This reactive tendency has plagued the EU as international affairs have continued to change. Indeed, the rebuilding of EU decision-making by consensus after the Iraq War, whilst leading to an increase in norms-based discourse (Lewis, 2011), embedded at the heart of the EU a process that is inherently protractive and frequently fractious – to the extent that it can be claimed that only a minimalist position is produced to satisfy all interests. This is exemplified by the difficulties that Turkey’s membership application faced, particularly following the Iraq War, as member states emphasised their own national interests (Schimmelfennig, 2011). The continually reactive nature of the EU in international affairs is perhaps epitomised by this act, as spurning the increased influence a Middle Eastern member would provide (Ruacan, 2007), left the EU having to manage increased flows of migration across the Mediterranean following the 2011 Arab Spring, thus upending the region’s balance of power (Müller, 2016). Ultimately the EU negotiated a settlement with Turkey that included financial support alongside visa liberalisation despite 42 of the 72 articles in the criteria for this remaining unimplemented by Turkey (Sönmez and Kirik, 2017). Indeed, in this sense, it is evident that EU foreign policy has failed to develop beyond intergovernmental bargaining between the member states.

External Action is Still Largely Reaction

Sjursen and Rosé (2016) emphasise the key role the European Commission and European External Action Service (EEAS) played in engineering a consensus on Russian sanctions in response to the crisis, highlighting how EU foreign policy has developed beyond mere intergovernmentalism. Over recent years, the role of the EU institutions themselves in foreign policy has become more apparent. In response to the unilateralism of the Iraq War, the EU developed the doctrine of effective multilateralism, and was able to successfully coordinate the United States and Iran into beginning negotiations for the Joint Comprehensive Plan of Action (JCPOA) in order to manage Iranian nuclear aspirations (Cronberg, 2017). The JCPOA evidences the evolution that recent decades have witnessed of EU foreign policy away from the lowest common denominator intergovernmentalism that defined it in the period prior to the Treaties of Maastricht and Amsterdam (Friis and Juncos, 2019). Thus, although it remains the ‘military worm’ that Eyskens identified in 1991 due to its inability to increase its military capacity, the EU has made progress towards institutionalising its foreign policy process, which means that it is no longer a ‘political dwarf’. Indeed, the identification of the EU as having provided ‘co-leadership’ with the US regarding the JCPOA negotiations (Matera and Matera, 2019) highlights how the EU’s own institutions have been able to assert themselves politically, shaping the changing international balance of power.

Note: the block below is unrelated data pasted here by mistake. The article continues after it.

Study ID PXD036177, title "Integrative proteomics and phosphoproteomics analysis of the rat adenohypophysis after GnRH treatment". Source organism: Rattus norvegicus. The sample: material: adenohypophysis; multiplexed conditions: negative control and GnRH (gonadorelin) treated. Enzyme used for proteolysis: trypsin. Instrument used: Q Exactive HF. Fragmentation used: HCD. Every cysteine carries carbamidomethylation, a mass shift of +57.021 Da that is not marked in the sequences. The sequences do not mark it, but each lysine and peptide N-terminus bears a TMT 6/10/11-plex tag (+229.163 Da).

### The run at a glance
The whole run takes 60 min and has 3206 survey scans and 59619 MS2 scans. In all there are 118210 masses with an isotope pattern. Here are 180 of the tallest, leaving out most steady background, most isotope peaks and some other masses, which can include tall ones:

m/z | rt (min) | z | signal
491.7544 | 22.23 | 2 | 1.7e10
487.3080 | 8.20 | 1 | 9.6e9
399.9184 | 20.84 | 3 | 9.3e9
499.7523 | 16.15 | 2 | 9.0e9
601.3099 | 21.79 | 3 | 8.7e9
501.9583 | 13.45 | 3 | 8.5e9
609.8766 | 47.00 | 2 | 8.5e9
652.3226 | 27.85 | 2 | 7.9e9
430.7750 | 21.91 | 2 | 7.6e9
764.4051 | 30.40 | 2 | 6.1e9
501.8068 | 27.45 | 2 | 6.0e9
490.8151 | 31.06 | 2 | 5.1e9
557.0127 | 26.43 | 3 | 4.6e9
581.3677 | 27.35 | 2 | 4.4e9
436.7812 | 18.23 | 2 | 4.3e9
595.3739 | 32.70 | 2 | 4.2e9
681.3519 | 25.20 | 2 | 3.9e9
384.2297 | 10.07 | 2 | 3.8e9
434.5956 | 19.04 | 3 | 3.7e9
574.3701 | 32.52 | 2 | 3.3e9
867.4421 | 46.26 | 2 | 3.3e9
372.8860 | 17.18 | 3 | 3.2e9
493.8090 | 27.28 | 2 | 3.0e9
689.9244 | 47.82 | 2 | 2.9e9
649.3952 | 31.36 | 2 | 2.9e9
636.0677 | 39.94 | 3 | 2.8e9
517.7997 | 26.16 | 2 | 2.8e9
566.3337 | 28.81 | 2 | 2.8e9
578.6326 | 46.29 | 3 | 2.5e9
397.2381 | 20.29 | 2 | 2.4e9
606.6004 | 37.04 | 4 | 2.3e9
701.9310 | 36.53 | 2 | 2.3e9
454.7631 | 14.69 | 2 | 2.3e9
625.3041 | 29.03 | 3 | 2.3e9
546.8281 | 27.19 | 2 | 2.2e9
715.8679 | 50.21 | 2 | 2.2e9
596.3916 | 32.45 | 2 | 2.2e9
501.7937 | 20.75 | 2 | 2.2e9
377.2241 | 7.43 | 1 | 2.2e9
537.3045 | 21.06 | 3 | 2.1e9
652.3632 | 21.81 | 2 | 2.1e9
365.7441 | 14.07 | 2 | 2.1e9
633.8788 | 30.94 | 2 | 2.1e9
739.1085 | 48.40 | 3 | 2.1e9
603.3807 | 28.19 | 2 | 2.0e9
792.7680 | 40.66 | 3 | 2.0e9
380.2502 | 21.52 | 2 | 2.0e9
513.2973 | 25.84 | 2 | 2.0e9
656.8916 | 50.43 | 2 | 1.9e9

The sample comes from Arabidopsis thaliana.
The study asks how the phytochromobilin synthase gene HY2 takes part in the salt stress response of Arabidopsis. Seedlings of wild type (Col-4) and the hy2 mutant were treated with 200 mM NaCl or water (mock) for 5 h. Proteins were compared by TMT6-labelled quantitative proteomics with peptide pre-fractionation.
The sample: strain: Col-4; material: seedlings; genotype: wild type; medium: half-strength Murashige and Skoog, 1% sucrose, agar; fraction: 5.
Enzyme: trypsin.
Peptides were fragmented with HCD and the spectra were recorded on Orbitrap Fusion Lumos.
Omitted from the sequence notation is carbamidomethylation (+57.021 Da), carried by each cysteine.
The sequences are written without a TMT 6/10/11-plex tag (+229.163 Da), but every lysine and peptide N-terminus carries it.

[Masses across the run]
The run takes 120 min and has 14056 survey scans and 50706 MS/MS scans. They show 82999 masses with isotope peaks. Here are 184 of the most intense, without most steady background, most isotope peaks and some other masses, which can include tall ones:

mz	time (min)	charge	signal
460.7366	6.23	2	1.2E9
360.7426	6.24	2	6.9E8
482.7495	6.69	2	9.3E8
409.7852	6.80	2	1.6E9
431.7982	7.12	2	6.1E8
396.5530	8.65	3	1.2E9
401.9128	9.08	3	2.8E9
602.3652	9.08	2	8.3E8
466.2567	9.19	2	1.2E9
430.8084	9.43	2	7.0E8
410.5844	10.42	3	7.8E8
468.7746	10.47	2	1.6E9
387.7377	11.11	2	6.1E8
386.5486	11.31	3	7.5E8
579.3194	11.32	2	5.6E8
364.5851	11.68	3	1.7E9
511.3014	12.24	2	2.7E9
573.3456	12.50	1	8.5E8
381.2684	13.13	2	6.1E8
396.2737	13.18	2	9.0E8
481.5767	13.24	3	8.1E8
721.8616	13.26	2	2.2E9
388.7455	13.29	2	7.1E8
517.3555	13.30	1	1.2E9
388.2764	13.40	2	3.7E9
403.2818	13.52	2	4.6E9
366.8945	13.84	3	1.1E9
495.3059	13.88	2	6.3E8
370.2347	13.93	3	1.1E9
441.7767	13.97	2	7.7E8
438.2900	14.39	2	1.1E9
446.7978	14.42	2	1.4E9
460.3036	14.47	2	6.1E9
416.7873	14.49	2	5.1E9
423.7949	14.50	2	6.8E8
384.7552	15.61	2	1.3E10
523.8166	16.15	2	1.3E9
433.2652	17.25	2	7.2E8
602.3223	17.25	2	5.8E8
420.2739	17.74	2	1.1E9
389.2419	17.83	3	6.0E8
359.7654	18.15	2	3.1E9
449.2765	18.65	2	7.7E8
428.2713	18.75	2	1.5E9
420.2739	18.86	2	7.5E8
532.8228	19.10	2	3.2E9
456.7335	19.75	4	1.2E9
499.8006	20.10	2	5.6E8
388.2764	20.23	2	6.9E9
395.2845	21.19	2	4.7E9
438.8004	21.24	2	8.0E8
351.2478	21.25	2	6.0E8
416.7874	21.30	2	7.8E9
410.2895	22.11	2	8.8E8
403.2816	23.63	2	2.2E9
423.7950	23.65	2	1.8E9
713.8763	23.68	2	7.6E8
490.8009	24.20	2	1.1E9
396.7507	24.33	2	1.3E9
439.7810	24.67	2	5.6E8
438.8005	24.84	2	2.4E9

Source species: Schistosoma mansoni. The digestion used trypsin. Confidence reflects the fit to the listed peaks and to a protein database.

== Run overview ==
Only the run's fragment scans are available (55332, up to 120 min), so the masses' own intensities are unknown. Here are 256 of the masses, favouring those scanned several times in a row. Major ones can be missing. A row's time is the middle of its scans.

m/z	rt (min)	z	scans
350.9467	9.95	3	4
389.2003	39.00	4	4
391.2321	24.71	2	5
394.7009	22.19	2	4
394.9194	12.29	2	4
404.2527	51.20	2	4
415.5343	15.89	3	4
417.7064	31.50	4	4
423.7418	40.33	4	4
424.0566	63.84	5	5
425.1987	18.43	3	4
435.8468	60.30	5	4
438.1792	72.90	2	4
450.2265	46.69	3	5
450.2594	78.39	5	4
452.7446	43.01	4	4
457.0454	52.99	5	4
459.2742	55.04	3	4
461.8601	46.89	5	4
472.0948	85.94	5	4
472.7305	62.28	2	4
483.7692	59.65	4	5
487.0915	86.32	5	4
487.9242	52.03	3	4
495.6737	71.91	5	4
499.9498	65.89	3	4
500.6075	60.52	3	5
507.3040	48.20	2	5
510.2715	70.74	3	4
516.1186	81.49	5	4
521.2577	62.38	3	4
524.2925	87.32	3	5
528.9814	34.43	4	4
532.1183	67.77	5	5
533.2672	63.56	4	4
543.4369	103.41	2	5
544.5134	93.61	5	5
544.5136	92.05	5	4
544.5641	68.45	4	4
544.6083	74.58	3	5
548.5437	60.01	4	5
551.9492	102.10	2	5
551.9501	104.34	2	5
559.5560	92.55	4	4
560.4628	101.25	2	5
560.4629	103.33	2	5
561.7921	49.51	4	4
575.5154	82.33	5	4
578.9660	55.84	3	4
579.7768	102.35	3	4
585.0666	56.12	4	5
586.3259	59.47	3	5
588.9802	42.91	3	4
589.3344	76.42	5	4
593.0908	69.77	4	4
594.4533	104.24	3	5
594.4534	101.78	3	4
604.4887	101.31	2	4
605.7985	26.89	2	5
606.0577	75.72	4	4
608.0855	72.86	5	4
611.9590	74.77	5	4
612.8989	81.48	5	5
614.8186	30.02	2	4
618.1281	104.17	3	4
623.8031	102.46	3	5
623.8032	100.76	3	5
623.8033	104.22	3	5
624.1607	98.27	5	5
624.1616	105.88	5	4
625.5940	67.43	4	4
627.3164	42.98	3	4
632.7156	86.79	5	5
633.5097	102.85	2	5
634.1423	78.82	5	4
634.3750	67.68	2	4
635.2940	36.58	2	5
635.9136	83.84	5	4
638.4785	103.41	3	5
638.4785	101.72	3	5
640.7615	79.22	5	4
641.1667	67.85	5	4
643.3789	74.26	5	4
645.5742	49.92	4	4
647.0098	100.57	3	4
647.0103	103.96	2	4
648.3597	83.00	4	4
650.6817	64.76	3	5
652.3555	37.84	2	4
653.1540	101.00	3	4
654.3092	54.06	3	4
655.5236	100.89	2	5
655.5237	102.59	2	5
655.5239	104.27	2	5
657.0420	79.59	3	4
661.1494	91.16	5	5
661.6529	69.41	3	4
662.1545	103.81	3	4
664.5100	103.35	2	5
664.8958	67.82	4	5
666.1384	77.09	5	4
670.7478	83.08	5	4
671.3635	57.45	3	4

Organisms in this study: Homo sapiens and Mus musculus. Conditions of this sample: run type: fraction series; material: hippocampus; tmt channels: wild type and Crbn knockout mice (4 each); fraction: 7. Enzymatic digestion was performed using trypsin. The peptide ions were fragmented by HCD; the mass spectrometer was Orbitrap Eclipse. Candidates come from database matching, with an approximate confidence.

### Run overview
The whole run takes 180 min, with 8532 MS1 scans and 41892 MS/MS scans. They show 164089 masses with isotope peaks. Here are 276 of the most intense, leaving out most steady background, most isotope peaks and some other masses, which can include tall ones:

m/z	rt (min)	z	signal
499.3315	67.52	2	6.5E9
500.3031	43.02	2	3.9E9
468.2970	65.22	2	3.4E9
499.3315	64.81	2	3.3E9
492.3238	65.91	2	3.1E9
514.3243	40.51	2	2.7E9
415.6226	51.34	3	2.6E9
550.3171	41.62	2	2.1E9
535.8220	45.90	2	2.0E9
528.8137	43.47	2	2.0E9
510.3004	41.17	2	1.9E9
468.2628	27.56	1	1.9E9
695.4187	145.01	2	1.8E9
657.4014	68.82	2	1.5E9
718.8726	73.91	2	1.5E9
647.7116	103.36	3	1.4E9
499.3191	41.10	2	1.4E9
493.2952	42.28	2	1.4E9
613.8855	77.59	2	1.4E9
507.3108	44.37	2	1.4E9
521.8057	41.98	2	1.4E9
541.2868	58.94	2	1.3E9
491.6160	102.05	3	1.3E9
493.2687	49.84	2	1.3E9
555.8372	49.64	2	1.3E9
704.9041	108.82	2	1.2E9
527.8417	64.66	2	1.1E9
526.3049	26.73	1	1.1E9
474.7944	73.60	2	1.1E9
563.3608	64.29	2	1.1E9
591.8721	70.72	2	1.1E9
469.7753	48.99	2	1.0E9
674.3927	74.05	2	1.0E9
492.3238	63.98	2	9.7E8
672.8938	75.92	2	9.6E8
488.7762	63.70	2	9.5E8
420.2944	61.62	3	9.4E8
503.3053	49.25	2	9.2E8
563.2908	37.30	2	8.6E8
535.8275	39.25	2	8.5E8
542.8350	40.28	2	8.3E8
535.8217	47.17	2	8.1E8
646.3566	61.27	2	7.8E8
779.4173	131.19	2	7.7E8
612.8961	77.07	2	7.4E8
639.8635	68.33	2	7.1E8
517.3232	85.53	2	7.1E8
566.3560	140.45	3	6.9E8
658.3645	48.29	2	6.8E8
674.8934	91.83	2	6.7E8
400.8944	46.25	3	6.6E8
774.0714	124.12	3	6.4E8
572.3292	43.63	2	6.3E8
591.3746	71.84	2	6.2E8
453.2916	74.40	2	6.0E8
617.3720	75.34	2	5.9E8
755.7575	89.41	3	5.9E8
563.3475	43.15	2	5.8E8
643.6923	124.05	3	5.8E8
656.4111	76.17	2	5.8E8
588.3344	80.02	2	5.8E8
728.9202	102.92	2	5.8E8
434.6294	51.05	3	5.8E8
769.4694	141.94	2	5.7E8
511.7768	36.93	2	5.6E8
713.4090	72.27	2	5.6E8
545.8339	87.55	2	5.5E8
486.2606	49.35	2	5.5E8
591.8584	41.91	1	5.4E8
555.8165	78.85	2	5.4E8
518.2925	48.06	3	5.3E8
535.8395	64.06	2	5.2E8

Nevertheless, the EU has primarily remained a reactive actor due to its byzantine institutional processes, making it difficult for it to take proactive action in response to external events. In this sense, the EU is unable to adequately manage changes in the international balance of power to suit its own strategic interests, in contrast with the more streamlined processes that characterise many traditional states, including Russia. Indeed, the EU’s relationship with a resurgent Russia itself illustrates this pattern, with the initial response to the annexation of Crimea leaving member states fractured, with states such as Lithuania and Poland seeking a much more robust response than states largely dependent on Russian oil and gas exports, as for example Greece and Italy (Kuzemko, 2014). However, the EU has been able to use this increase of Russian influence in order to bolster its own capabilities, as the EU was able to depict itself as the standard bearer of a rules-based international order (Sjursen and Rosé, 2016).